Friday, February 08, 2008

Immigrants and Boomers

Yesterday, at our monthly Urban Engagement Book Club, we unpacked Dowell Myers' book, Immigrants and Boomers: Forging a New Social Contract for the Future of America (Russell Sage Foundation, 2007).

Dowell Myers is professor of urban planning and demography in the School of Policy, Planning, and Development, at the University of Southern California. He directs the school’s Population Dynamics Research Group, whose recent projects have been funded by the National Institute of Health, the Haynes Foundation, Fannie Mae Foundation, and the Ford Foundation.

Of particular note, Dr. Myers leads the ongoing USC California Demographic Futures research project. Myers has focused on the upward mobility of immigrants to the US and Southern California, trajectories into homeownership, changing transportation behavior, education and labor force trends, and projections for the future of the California population.

Well-known as a specialist in demographic trends and their relation to all areas of policy and planning, Dr. Myers has been a longstanding advisor to the United States Census Bureau and is the author of the most widely referenced text on census analysis. Myers earned his Ph.D. in urban planning from MIT and he also studied demography and sociology at Harvard University.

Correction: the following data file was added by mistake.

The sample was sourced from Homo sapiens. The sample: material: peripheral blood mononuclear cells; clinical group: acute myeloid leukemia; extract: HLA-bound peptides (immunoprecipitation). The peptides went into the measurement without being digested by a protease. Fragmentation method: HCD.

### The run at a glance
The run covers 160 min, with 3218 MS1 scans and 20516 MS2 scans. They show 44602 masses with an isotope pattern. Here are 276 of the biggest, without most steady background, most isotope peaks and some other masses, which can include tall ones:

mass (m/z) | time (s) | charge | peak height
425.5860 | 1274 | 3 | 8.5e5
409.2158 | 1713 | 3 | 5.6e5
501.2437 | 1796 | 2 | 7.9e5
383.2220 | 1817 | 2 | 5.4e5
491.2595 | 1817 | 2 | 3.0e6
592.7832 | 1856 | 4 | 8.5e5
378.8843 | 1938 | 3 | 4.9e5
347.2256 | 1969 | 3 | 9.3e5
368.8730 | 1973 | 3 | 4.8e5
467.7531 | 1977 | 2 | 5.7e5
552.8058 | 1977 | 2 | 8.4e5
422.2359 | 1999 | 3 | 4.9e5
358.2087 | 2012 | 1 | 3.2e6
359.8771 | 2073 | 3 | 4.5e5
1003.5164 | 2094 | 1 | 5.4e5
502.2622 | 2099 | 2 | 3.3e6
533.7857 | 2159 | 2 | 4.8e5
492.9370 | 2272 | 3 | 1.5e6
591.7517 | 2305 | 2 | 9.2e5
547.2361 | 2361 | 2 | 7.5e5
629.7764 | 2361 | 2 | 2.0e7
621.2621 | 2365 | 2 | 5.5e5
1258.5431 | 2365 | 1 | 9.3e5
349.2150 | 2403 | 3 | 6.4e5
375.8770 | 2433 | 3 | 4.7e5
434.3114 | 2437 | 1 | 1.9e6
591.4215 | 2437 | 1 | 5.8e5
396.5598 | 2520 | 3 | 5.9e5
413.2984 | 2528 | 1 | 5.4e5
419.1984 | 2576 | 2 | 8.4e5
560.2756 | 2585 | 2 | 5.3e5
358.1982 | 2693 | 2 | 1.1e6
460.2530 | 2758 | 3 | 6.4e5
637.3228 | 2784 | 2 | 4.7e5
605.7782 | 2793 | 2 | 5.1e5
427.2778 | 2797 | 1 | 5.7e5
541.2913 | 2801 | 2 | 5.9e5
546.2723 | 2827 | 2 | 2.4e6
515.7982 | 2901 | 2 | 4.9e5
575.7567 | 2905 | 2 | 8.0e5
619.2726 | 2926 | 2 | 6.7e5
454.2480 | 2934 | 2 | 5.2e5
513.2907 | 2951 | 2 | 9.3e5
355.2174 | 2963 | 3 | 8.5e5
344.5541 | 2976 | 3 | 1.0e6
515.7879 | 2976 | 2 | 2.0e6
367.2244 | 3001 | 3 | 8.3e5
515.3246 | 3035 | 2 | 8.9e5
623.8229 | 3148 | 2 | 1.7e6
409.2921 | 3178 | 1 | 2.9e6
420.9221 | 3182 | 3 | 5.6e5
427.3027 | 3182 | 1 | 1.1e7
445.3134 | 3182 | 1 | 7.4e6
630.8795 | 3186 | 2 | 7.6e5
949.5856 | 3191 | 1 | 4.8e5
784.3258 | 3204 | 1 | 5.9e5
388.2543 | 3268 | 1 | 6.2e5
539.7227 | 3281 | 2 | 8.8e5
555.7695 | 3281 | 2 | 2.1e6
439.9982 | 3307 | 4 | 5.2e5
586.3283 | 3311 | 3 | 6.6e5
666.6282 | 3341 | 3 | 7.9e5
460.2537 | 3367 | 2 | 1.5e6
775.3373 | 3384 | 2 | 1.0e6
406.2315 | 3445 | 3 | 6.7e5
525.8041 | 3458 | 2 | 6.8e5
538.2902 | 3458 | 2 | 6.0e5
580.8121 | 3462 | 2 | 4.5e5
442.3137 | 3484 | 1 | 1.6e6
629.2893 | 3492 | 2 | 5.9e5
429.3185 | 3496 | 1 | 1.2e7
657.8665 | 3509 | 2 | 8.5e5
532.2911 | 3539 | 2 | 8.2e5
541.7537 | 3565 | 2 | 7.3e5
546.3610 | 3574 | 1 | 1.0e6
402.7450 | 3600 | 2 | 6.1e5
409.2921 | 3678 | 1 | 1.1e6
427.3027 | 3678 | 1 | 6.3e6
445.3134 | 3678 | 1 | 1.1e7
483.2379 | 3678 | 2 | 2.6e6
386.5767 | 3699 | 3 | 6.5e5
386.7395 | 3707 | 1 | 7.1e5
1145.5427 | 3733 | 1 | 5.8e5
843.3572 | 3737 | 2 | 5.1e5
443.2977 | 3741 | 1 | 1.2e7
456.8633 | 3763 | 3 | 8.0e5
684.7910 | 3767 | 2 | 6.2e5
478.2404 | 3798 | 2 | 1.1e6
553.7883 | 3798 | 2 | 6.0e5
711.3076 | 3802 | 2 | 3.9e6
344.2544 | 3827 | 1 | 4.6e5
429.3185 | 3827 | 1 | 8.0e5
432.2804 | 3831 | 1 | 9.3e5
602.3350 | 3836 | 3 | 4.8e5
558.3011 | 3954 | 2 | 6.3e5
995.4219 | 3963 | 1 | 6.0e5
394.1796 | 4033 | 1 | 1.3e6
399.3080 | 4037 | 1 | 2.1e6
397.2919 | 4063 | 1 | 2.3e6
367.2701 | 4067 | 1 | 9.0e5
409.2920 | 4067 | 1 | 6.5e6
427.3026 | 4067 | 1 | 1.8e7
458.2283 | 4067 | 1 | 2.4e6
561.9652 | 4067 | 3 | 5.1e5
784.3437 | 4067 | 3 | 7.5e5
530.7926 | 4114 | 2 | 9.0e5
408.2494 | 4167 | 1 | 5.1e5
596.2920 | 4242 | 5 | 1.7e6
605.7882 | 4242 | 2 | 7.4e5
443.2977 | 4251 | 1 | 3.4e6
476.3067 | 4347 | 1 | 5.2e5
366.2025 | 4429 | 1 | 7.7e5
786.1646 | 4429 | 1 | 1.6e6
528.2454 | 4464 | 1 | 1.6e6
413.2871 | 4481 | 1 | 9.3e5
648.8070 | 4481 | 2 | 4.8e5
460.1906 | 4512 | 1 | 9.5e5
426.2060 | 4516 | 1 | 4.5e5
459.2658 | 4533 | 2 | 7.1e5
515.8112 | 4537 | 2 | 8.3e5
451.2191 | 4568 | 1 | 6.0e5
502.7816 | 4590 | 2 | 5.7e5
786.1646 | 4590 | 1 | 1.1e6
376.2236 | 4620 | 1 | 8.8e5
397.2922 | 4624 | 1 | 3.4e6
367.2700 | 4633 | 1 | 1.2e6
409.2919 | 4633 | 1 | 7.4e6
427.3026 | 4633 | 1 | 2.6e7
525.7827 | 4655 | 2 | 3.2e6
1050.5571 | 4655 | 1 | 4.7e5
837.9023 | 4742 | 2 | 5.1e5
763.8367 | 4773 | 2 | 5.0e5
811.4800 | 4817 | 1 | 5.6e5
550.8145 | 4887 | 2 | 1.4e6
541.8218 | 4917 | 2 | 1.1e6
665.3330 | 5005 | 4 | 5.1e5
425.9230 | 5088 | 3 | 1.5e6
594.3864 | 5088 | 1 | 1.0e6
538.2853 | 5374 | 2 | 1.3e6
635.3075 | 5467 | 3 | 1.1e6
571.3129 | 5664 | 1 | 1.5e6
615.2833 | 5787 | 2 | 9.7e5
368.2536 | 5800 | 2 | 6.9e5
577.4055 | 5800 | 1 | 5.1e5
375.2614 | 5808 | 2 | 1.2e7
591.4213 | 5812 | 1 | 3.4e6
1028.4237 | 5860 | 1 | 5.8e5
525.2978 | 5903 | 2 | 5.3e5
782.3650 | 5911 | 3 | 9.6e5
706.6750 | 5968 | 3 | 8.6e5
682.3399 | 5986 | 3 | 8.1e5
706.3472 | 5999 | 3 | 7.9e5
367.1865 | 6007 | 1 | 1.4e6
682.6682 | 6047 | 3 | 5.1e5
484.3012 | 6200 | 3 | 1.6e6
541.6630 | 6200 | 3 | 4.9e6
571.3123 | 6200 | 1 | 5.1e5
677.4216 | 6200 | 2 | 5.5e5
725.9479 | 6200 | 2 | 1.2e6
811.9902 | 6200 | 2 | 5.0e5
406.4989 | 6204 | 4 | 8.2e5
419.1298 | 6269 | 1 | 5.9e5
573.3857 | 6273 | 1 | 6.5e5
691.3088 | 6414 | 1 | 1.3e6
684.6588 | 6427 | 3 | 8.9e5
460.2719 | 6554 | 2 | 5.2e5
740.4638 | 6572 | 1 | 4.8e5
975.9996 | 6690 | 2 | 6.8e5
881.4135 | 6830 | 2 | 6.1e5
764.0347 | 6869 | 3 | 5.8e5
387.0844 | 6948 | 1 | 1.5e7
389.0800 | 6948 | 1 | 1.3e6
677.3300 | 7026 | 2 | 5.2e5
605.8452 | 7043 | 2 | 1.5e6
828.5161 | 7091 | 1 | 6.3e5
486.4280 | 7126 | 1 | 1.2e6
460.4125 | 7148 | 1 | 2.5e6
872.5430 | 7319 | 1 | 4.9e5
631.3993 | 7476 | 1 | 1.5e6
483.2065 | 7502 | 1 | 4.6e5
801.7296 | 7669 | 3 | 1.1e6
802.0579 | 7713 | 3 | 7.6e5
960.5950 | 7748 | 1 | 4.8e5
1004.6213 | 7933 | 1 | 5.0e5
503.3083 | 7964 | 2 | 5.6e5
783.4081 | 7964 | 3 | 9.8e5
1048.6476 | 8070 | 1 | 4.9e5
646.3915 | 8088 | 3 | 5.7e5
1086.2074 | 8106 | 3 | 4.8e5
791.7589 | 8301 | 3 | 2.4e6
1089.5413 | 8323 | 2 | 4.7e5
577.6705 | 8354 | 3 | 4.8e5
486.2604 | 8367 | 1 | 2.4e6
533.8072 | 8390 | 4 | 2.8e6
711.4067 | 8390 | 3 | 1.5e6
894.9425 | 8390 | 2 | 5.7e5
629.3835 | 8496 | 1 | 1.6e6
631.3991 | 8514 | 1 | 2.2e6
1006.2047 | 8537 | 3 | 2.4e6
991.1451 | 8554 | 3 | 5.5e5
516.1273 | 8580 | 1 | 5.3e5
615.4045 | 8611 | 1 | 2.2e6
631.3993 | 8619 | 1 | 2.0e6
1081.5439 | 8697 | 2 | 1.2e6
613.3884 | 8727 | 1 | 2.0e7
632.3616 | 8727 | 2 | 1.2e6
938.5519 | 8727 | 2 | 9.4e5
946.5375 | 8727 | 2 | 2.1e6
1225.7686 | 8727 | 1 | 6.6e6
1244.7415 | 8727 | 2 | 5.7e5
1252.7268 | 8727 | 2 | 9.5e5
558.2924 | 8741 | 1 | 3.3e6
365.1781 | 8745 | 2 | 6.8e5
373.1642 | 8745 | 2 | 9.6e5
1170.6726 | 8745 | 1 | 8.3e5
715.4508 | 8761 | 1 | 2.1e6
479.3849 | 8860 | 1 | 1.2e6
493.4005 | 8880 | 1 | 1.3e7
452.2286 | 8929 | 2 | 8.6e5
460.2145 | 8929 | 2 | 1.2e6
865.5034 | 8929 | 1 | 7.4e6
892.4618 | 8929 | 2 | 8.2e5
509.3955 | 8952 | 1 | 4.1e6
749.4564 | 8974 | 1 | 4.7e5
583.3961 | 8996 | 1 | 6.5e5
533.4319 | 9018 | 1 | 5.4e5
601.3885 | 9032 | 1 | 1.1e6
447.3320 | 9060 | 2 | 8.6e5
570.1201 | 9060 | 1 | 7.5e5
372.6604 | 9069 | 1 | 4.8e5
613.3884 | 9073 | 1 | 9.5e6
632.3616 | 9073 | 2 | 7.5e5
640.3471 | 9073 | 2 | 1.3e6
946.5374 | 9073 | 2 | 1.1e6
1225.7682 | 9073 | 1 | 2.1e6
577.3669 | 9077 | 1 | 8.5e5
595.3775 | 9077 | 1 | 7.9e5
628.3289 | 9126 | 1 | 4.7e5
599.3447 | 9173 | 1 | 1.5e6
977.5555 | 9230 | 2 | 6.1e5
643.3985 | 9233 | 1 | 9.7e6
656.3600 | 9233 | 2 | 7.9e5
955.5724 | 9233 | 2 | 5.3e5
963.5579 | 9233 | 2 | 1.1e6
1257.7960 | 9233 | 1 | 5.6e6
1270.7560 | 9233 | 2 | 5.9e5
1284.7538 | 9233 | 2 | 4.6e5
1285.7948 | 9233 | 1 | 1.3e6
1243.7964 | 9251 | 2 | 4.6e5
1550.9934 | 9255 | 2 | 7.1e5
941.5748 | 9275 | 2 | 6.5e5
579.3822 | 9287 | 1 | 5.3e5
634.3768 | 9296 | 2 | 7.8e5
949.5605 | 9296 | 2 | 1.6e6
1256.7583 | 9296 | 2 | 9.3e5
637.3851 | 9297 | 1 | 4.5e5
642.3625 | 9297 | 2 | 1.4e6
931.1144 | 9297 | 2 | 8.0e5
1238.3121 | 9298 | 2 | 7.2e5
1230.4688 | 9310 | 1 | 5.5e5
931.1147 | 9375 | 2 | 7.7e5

Professor Myers makes it very clear that when it comes to the heated national immigration debate currently underway, he "felt compelled to rush to the middle, planting my flag in the place of commonality where it seemed many neglected interests overlapped (p. xiii)."

Myers' thesis is practical and demographically undeniable. Basically, he says that America needs immigrants, the ones who are here now. And, America needs to keep them here and educate their children so that a new "intergenerational social contract" can be formed.

As the Baby Boomers age (there are two kinds of Americans: those who are old and those who are growing old), an obvious question is who will take care of them and who will be educated enough to enjoy the kinds of jobs that will allow the next generation to buy the houses of the Boomers?

Myers is wise. Hear him:

"The key step in breaking the current impasse is to see ourselves in a longer time perspective. . . . The great tragedy is that many of us fail to recognize how dependent we are on the rising new majority who will supply the workers, the taxpayers, and the home buyers. When we vote to undercut this group, how much are we undercutting our own future? (pages 8, 11)"

"Important to older homeowners is protecting the value of their homes as assets either to draw upon for retirement income support or to sell outright. It is in the interest of homeowners that future home buyers be well educated and have sufficient income to make the price bids desired by home sellers. . . . (p. 14)"